(no subject) - wellinghall - Feb. 24th, 2010 04:09 pm (UTC) - Expand
Feb. 24th, 2010 11:43 am (UTC)
I agree that internal consistency is paramount. This holds as much in fantasy as in science fiction. You can make up magic that does anything whatsoever you like, but once you've made up your magic system, it has to work consistently.

I also agree with Louise with the point about some errors being more damaging than others. It's like in historical novels/movies. Showing someone in Britain eating a variety of vegetable 25 years before it was introduced to the country doesn't damage anyone, but twisting history in order to portray one nationality or group as entirely in the wrong does have real world implications.

Strangely, I'm more tolerant of stupid science when it's the main premise of the plot than when it's a small detail. When it's the central premise, then the whole film becomes a case of, "okay, so this couldn't happen... but what would it be like if it did?" I like my crazy and ridiculous premise to be upfront... but then to evolve sensibly from then on, following a consistent logic that flows from the crazy premise. What I particularly hate is when a story has made moderate sense almost until the end, and then introduces some crazy impossibility to get the characters out of their sticky situation.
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Feb. 24th, 2010 01:09 pm (UTC)
I think the vegetable thing is because you don't care about vegetables anyway...

Frodo and Sam walking through a field of maize was really painful for me, and I was so glad that they re-did the scene right at the end with Sam and the petunias for the DVD.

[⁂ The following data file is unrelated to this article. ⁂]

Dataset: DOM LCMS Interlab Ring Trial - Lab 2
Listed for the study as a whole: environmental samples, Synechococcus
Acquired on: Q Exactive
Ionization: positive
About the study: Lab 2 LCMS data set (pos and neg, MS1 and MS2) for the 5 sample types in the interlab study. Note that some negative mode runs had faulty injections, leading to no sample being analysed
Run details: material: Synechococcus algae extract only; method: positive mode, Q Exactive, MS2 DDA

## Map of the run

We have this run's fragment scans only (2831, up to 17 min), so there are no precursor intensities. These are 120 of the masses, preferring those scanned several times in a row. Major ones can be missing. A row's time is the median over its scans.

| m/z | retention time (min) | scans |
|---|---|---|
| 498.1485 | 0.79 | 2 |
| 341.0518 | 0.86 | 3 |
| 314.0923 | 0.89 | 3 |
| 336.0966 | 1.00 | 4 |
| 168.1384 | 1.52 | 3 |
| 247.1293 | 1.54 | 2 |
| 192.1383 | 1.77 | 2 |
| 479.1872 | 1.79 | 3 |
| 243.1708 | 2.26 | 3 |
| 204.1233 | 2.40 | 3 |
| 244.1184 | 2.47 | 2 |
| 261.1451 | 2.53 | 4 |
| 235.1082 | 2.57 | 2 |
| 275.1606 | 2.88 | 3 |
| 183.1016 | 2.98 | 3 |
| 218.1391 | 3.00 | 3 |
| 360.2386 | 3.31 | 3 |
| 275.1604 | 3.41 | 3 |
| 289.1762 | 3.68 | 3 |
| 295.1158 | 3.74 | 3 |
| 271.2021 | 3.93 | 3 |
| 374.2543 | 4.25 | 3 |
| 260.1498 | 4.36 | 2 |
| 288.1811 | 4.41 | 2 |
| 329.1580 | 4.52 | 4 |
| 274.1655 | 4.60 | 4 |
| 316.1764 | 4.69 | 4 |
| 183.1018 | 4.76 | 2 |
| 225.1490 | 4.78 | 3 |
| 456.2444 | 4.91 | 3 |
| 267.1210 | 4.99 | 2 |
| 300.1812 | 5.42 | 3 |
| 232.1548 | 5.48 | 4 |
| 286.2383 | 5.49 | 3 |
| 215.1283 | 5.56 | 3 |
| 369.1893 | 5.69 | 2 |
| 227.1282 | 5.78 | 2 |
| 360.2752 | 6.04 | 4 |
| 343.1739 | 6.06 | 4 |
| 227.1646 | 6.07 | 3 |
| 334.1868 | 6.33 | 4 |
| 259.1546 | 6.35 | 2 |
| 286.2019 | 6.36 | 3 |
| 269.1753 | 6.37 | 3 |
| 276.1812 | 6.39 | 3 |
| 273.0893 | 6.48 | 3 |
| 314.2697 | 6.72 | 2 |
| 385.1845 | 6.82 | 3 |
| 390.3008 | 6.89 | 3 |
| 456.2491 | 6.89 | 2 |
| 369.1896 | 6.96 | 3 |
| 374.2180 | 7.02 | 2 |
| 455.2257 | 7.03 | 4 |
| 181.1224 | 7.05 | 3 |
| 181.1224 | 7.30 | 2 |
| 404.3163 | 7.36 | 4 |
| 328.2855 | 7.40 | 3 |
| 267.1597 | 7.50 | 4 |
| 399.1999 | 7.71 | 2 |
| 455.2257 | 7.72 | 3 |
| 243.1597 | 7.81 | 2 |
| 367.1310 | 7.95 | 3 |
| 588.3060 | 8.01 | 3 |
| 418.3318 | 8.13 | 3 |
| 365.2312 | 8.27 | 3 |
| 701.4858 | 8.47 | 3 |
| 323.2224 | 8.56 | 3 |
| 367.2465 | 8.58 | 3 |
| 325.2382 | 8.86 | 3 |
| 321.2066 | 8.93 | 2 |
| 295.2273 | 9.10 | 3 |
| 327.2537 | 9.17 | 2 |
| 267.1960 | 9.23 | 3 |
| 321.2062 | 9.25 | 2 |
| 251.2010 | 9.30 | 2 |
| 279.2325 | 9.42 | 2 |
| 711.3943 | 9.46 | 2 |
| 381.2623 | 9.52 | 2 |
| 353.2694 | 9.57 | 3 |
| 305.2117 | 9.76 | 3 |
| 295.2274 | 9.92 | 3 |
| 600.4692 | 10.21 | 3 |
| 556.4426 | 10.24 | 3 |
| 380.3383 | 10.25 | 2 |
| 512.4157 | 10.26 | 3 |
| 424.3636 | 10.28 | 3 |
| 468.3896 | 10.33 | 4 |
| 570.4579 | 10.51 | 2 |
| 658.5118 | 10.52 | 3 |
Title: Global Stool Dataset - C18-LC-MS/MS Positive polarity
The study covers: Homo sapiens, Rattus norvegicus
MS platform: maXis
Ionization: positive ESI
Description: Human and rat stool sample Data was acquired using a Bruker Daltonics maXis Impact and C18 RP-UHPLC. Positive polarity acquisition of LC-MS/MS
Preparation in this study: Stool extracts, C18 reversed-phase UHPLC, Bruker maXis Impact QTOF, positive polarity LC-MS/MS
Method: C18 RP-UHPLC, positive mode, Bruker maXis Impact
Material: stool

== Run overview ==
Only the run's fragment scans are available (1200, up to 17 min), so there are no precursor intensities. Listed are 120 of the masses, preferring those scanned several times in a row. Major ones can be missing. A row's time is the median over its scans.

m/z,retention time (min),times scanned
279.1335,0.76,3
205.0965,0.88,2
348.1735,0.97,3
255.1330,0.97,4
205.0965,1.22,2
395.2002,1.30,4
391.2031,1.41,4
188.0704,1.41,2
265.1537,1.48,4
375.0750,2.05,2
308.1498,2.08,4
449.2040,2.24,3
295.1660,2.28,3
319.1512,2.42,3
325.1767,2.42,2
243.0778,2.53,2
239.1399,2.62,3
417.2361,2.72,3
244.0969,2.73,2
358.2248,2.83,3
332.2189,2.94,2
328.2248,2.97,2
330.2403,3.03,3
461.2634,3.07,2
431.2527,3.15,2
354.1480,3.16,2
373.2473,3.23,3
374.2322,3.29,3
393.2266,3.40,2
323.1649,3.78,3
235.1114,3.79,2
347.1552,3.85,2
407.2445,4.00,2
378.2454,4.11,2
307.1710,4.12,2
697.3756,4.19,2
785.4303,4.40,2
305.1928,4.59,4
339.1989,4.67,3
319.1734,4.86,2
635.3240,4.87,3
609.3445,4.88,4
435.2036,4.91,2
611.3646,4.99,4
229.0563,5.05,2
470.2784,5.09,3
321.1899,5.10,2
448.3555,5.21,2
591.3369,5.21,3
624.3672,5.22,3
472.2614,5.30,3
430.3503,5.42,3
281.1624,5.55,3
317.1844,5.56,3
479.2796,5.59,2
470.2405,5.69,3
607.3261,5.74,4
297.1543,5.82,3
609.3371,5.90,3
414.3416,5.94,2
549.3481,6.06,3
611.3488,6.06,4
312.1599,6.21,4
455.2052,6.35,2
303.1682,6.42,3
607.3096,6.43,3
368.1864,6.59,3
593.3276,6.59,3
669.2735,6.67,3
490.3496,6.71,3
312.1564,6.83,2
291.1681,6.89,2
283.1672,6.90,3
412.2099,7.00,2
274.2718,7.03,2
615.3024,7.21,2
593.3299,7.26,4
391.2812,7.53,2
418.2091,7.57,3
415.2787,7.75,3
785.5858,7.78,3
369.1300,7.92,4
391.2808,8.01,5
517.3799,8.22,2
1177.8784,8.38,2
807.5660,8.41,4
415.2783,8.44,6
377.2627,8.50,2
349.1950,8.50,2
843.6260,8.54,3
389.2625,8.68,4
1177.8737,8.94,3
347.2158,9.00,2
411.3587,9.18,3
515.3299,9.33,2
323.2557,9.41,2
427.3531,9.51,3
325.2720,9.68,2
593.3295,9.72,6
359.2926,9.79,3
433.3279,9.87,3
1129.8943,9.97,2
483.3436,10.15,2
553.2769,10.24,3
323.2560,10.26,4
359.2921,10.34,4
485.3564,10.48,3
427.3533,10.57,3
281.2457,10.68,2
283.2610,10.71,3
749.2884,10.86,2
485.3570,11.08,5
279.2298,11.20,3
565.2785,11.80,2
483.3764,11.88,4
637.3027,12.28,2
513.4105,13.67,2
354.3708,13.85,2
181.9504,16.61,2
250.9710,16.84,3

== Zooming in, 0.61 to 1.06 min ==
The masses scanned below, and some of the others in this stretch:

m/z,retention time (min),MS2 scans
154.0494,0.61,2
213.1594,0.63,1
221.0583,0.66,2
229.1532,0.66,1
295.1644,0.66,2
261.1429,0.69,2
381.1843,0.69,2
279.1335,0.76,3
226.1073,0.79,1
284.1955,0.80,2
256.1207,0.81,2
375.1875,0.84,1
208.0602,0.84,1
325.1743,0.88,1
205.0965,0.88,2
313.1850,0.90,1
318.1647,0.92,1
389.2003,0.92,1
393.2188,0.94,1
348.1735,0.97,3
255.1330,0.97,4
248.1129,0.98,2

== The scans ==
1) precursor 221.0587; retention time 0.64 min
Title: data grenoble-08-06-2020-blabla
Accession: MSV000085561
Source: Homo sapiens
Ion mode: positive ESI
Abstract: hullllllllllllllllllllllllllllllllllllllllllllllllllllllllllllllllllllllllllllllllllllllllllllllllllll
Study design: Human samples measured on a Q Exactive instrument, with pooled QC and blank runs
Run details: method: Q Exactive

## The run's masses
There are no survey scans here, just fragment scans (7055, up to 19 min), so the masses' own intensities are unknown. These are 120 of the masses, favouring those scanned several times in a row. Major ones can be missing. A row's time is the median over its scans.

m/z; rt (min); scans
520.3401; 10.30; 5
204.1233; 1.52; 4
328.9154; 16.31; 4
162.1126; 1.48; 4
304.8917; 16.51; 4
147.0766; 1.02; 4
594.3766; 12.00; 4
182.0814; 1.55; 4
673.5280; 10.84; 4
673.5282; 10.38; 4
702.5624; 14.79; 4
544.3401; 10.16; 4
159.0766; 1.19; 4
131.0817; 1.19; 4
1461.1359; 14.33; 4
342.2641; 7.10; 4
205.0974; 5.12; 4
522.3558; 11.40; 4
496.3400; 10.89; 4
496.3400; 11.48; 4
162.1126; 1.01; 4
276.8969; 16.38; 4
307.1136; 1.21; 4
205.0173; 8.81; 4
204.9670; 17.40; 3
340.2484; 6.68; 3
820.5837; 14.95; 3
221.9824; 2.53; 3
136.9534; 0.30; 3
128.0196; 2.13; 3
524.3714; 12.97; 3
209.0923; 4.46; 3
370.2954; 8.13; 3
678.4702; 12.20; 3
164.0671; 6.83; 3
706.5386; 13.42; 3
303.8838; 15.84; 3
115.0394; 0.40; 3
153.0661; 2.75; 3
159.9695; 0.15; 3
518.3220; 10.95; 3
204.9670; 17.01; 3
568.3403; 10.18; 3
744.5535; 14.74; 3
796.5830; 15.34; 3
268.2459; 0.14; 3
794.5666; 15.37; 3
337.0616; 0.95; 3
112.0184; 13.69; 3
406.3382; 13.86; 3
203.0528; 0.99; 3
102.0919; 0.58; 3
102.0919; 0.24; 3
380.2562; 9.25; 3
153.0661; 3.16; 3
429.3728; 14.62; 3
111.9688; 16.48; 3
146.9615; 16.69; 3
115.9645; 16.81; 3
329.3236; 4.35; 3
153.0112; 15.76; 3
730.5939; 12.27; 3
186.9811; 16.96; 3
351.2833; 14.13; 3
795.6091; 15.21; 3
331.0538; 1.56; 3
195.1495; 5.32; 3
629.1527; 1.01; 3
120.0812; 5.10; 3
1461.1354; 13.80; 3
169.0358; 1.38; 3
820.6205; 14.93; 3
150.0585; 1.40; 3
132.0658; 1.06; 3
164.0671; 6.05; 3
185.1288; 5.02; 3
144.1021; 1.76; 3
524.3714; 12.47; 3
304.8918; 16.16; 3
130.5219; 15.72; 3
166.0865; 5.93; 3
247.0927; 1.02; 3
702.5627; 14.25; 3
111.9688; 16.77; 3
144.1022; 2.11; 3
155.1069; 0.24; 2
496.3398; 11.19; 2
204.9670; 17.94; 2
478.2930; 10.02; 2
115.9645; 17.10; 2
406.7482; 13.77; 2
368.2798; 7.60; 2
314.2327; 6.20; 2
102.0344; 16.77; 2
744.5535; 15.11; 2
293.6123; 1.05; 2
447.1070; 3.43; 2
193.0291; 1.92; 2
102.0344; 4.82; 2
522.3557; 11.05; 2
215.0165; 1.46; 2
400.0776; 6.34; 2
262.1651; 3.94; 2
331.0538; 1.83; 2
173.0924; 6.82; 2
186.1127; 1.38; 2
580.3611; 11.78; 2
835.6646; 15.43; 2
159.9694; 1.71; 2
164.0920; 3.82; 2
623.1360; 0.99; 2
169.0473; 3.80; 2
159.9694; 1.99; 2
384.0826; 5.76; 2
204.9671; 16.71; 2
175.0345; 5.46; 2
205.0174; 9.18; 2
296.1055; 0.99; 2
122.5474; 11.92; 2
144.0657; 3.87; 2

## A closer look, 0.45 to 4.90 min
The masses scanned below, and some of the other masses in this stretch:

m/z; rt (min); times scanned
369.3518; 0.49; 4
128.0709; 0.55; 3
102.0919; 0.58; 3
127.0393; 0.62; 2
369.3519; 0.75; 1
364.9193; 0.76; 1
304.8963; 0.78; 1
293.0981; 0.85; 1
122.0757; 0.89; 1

Strangely those two things bothered me far more than much more major rewritings...
(no subject) - ladyofastolat - Feb. 24th, 2010 01:23 pm (UTC) - Expand
Feb. 24th, 2010 04:10 pm (UTC)
Ansible has (had) a link to a website that picked films etc up on typography from the wrong period.

ETA: Ah, here we are -


It happens in real life, too. There's an edition of Tolkien's "The Devil's Coach-Horses" where the typeface contradicts the date on the cover.

Oh well, on with the AoCiCR!

Edited at 2010-02-24 05:27 pm (UTC)
(no subject) - philmophlegm - Feb. 24th, 2010 06:50 pm (UTC) - Expand
Feb. 24th, 2010 11:55 am (UTC)
And one more thing: I'm much more tolerant in cases when the author has apparently gone "No, I know that this probably could never happen... but what if it it did?" than when the author hasn't bothered to do even the most simple research. Lack of research annoys me - e.g. American films (or books) which are set in Britain, but clearly haven't bothered to glance at a map of the place, and have people walking from Scotland to London in a day. Such things are so easy to get right, so getting them wrong shows either laziness, or a "it doesn't matter" attitude.
(Deleted comment)
Feb. 24th, 2010 04:11 pm (UTC)
Eg landing at Dover, and walking to Nottingham via Hadrian's wall. Or driving from London to North Yorkshire, having a drink and then heading back home.
(no subject) - bunn - Feb. 24th, 2010 04:55 pm (UTC) - Expand
(no subject) - wellinghall - Feb. 24th, 2010 05:07 pm (UTC) - Expand
(no subject) - ladyofastolat - Feb. 24th, 2010 05:20 pm (UTC) - Expand
(no subject) - wellinghall - Feb. 24th, 2010 05:25 pm (UTC) - Expand
(no subject) - ladyofastolat - Feb. 24th, 2010 05:18 pm (UTC) - Expand
( 33 comments — Leave a comment )